In this week’s piece of scripture taken from the letter to the Hebrews we are given concrete instructions for navigating the faith journey, a list that followers of Christ look to while walking in this weary world. The writer reminds us that “Jesus Christ is the same yesterday, today, and forever, “and through this radical truth we are freed to live in mutual love. So what does this mutual love look like in action? It looks like hospitality, particularly to strangers; after all, we too are sojourners in a strange land. Radical hospitality has this strange way of rippling beyond our meagre expectations to produce unexpected and abundant results.
Abram (Abraham) and Sarai (Sarah), for example, learned firsthand about the results of entertaining angels unawares. Mutual love looks like remembering those in prison as if we were sharing their cells and experiencing their torture. It looks like honouring our covenantal relationships and keeping our promises to one another in marriage. Oh, but there’s more! Contentment is key; we keep our eyes on Jesus as our provider and source of all good rather than loving money and believing it can outdo divine abundance. In the same vein, we are to share and give generously, all while continuously praising God.
Sound like a challenge? It is definitely a different model for how to live. Yet, lest we be consumed by fear and doubt, this same passage reminds us of timeless promise that God will never leave or forsake us. We are, therefore, freed to live radical and countercultural lives of faith in love, confessing boldly with everyday saints throughout the ages, “The Lord is my helper; / I will not be afraid. / What can anyone do to me?” This, dear fellow travellers, is very good news!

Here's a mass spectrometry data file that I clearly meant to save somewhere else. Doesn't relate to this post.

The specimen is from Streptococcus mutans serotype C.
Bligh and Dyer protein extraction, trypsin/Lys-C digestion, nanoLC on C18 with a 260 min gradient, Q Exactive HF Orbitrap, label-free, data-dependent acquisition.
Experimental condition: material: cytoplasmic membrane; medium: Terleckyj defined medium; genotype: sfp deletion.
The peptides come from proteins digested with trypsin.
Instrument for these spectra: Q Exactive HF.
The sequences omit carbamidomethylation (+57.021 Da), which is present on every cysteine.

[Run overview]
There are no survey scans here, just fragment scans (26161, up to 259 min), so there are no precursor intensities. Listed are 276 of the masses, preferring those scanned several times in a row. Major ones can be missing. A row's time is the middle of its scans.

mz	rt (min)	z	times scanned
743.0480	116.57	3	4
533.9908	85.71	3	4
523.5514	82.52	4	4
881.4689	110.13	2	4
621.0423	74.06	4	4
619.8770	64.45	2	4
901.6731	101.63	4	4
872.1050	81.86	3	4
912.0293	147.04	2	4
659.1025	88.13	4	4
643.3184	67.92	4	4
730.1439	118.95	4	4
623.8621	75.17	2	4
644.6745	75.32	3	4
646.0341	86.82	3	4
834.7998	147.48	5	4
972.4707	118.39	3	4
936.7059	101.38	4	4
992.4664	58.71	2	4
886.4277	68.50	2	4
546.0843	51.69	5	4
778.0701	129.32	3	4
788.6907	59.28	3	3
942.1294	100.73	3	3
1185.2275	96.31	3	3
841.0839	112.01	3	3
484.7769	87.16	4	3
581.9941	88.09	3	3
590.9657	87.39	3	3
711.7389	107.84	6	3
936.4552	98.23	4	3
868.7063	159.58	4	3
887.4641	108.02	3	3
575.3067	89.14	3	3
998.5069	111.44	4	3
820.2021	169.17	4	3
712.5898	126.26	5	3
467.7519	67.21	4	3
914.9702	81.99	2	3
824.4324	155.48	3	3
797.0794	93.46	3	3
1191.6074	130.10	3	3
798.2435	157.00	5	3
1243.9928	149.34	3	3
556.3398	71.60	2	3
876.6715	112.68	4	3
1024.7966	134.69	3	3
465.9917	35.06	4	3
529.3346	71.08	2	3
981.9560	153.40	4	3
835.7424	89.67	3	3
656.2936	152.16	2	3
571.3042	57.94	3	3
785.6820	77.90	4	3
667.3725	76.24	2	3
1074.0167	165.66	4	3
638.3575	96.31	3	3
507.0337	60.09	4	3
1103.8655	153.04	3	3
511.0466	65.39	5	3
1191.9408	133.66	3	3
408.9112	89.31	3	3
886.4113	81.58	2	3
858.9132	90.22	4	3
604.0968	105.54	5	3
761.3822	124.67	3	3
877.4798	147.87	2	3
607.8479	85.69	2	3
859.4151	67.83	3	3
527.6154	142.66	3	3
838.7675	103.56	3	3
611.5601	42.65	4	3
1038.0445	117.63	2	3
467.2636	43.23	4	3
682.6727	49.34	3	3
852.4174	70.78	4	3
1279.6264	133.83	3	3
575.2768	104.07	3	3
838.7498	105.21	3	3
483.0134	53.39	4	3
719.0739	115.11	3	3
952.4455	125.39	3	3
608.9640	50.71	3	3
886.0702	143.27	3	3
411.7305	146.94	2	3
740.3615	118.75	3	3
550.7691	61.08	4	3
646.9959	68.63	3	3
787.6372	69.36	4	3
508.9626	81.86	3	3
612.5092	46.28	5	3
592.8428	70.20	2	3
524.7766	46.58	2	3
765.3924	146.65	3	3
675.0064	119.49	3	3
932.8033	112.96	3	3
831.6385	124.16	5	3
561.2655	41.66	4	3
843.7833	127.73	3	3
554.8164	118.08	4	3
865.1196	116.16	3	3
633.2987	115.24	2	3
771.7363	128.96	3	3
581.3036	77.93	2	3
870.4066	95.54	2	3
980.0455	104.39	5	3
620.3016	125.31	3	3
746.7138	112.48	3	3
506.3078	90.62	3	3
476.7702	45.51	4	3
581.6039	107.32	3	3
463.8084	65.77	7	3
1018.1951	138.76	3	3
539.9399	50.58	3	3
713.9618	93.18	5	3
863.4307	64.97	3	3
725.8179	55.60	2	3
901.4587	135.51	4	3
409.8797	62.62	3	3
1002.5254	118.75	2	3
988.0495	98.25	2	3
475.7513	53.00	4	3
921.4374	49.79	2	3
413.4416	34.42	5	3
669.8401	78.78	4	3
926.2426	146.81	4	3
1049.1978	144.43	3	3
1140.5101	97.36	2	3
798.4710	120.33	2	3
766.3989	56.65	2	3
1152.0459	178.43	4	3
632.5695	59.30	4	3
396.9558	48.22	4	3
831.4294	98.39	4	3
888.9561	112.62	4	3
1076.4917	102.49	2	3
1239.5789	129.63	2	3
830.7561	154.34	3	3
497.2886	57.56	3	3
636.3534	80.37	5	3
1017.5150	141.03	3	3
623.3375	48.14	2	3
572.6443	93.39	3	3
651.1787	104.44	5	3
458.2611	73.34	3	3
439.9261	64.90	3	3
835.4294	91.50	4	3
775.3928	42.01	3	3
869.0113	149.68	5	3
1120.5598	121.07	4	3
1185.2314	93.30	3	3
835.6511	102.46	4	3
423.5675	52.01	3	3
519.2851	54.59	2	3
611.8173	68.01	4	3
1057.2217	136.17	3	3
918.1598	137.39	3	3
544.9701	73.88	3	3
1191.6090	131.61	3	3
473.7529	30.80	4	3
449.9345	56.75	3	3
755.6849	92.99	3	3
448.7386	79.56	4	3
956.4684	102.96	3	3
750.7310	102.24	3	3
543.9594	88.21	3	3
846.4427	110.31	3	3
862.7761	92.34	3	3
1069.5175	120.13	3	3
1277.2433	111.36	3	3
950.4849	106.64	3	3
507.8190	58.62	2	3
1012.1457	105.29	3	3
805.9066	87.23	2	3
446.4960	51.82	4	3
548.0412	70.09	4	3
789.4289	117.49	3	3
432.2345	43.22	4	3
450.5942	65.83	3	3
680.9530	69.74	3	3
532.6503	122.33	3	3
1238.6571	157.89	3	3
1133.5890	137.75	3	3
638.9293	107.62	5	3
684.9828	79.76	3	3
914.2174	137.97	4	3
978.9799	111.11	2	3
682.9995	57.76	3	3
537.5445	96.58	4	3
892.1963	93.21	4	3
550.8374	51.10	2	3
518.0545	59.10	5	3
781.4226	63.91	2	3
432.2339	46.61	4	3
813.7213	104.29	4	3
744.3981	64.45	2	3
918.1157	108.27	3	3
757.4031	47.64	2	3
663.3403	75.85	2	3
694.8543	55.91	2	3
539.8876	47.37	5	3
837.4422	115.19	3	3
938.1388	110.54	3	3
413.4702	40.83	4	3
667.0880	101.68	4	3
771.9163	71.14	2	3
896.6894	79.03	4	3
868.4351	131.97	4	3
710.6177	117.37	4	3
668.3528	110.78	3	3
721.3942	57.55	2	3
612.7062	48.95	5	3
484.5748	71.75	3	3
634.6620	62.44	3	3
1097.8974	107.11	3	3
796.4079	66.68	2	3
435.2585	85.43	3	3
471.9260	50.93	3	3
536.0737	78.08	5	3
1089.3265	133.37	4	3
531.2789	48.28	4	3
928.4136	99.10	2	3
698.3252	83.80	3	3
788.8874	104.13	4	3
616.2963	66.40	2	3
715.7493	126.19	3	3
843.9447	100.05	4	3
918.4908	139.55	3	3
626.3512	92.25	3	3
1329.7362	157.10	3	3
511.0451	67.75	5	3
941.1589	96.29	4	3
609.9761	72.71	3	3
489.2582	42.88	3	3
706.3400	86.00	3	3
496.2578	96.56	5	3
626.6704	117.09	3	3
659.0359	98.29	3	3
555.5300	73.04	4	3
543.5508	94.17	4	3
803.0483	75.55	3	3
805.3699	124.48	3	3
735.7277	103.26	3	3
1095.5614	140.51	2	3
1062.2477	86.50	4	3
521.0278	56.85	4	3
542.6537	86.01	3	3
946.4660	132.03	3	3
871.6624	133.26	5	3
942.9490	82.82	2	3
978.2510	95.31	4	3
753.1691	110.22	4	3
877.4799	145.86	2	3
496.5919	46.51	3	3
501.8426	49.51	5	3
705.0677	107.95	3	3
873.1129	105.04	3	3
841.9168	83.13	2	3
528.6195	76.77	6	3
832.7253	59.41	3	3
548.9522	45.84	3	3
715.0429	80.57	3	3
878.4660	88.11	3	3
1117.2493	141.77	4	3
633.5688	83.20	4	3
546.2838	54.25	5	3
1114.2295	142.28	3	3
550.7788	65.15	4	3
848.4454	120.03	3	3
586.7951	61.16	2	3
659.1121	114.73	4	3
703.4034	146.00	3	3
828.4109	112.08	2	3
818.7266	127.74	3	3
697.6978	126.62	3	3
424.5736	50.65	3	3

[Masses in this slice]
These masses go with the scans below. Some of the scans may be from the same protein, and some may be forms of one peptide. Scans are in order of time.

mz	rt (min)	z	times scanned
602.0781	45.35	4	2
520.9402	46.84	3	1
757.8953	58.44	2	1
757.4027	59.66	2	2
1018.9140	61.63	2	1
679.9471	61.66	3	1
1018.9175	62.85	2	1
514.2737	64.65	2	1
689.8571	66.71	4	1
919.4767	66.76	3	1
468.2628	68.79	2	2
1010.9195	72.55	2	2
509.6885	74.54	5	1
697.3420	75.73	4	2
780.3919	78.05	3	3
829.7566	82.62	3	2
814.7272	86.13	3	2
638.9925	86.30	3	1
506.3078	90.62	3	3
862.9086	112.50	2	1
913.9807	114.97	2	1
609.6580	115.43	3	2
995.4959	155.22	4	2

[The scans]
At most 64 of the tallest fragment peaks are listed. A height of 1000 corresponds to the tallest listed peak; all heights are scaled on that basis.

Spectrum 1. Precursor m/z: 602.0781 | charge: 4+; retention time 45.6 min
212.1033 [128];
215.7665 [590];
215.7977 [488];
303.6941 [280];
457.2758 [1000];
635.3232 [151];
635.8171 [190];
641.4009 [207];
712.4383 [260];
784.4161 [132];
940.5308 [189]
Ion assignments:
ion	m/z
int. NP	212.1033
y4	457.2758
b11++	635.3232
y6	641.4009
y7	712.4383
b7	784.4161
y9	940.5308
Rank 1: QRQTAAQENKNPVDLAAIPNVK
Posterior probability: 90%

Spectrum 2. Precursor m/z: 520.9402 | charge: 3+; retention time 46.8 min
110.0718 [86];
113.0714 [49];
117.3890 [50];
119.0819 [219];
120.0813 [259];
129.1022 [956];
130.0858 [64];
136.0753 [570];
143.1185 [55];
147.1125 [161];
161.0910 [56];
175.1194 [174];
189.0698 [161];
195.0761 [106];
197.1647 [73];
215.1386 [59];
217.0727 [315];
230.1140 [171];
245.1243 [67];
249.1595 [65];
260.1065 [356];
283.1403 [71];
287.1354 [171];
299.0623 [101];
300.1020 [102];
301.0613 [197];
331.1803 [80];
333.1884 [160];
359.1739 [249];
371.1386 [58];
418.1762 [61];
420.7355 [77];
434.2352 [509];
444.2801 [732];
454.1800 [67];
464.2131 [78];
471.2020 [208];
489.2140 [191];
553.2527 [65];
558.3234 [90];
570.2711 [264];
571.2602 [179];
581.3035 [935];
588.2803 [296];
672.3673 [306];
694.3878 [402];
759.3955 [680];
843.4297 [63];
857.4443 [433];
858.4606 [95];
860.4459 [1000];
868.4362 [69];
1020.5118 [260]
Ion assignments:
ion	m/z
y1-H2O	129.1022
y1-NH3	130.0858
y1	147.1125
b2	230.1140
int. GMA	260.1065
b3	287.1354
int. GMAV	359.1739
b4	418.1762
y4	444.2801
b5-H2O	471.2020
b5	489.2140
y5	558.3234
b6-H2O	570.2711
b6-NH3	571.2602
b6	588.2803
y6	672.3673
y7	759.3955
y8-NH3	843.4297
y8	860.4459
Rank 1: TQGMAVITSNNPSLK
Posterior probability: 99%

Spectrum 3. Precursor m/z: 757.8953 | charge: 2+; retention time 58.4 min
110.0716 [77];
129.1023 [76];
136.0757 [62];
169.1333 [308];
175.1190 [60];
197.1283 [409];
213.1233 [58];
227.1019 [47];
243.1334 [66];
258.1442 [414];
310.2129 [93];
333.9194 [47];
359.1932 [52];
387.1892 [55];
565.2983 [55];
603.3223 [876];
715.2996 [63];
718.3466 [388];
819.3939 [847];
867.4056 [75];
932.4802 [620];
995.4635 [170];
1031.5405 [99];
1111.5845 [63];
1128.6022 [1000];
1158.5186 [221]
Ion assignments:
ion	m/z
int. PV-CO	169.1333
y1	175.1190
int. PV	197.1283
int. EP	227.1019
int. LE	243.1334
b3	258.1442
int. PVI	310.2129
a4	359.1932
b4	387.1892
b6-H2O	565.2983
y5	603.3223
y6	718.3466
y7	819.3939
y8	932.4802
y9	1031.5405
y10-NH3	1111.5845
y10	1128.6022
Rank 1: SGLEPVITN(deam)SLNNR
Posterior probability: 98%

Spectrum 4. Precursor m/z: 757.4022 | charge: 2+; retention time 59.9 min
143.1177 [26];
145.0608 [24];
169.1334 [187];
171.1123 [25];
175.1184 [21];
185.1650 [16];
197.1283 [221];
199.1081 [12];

When take a look at the scripture from Luke this week there is an example on how we are to live and I was reminded of travelling. What is comparable to the big dinner party in our time? Are there any social situations in which we are divided by class and opportunity? The one situation with which most people will be familiar is the airport. Preparing to pass through security to the gate area, people in some countries, are divided up according to who flies more, our age, our ability, our reasons for flying. The person who bought a ticket at the last minute for a family emergency is delayed for extra security.
Thank God it hasn’t got this finicky in Australia but it still could come. The person who flies every other day for work is honoured as a frequent flier. The grandparents who made a trek to see far-off grandchildren trudge through a maze of belted dividers, squinting at signs about shoes, jackets, and liquids. Woe betide the person who is in the wrong line. Grief comes to the one who did not know the procedures and attempts to move forward wearing shoes. As we strip down to our bottom layer, just before the suit God gave us, and dump our change into a bucket, we look with envy at the person who breezes through— their frequent-flier status warranting them a higher degree of dignity.
We rarely say, or hear anyone else say, “Why do we have to do this?” Of course, the murmurs of “security” keep such questions at bay. Yet security must either apply to everyone or no one. Otherwise it becomes a farce. Who can do what and when at the airport is the banquet table of our time. Jesus would note that you should not move yourself to a higher boarding number or faster security line. You should wait to be invited. Of course, such an invitation is a long time coming. And there is the difference between society and the kingdom of God.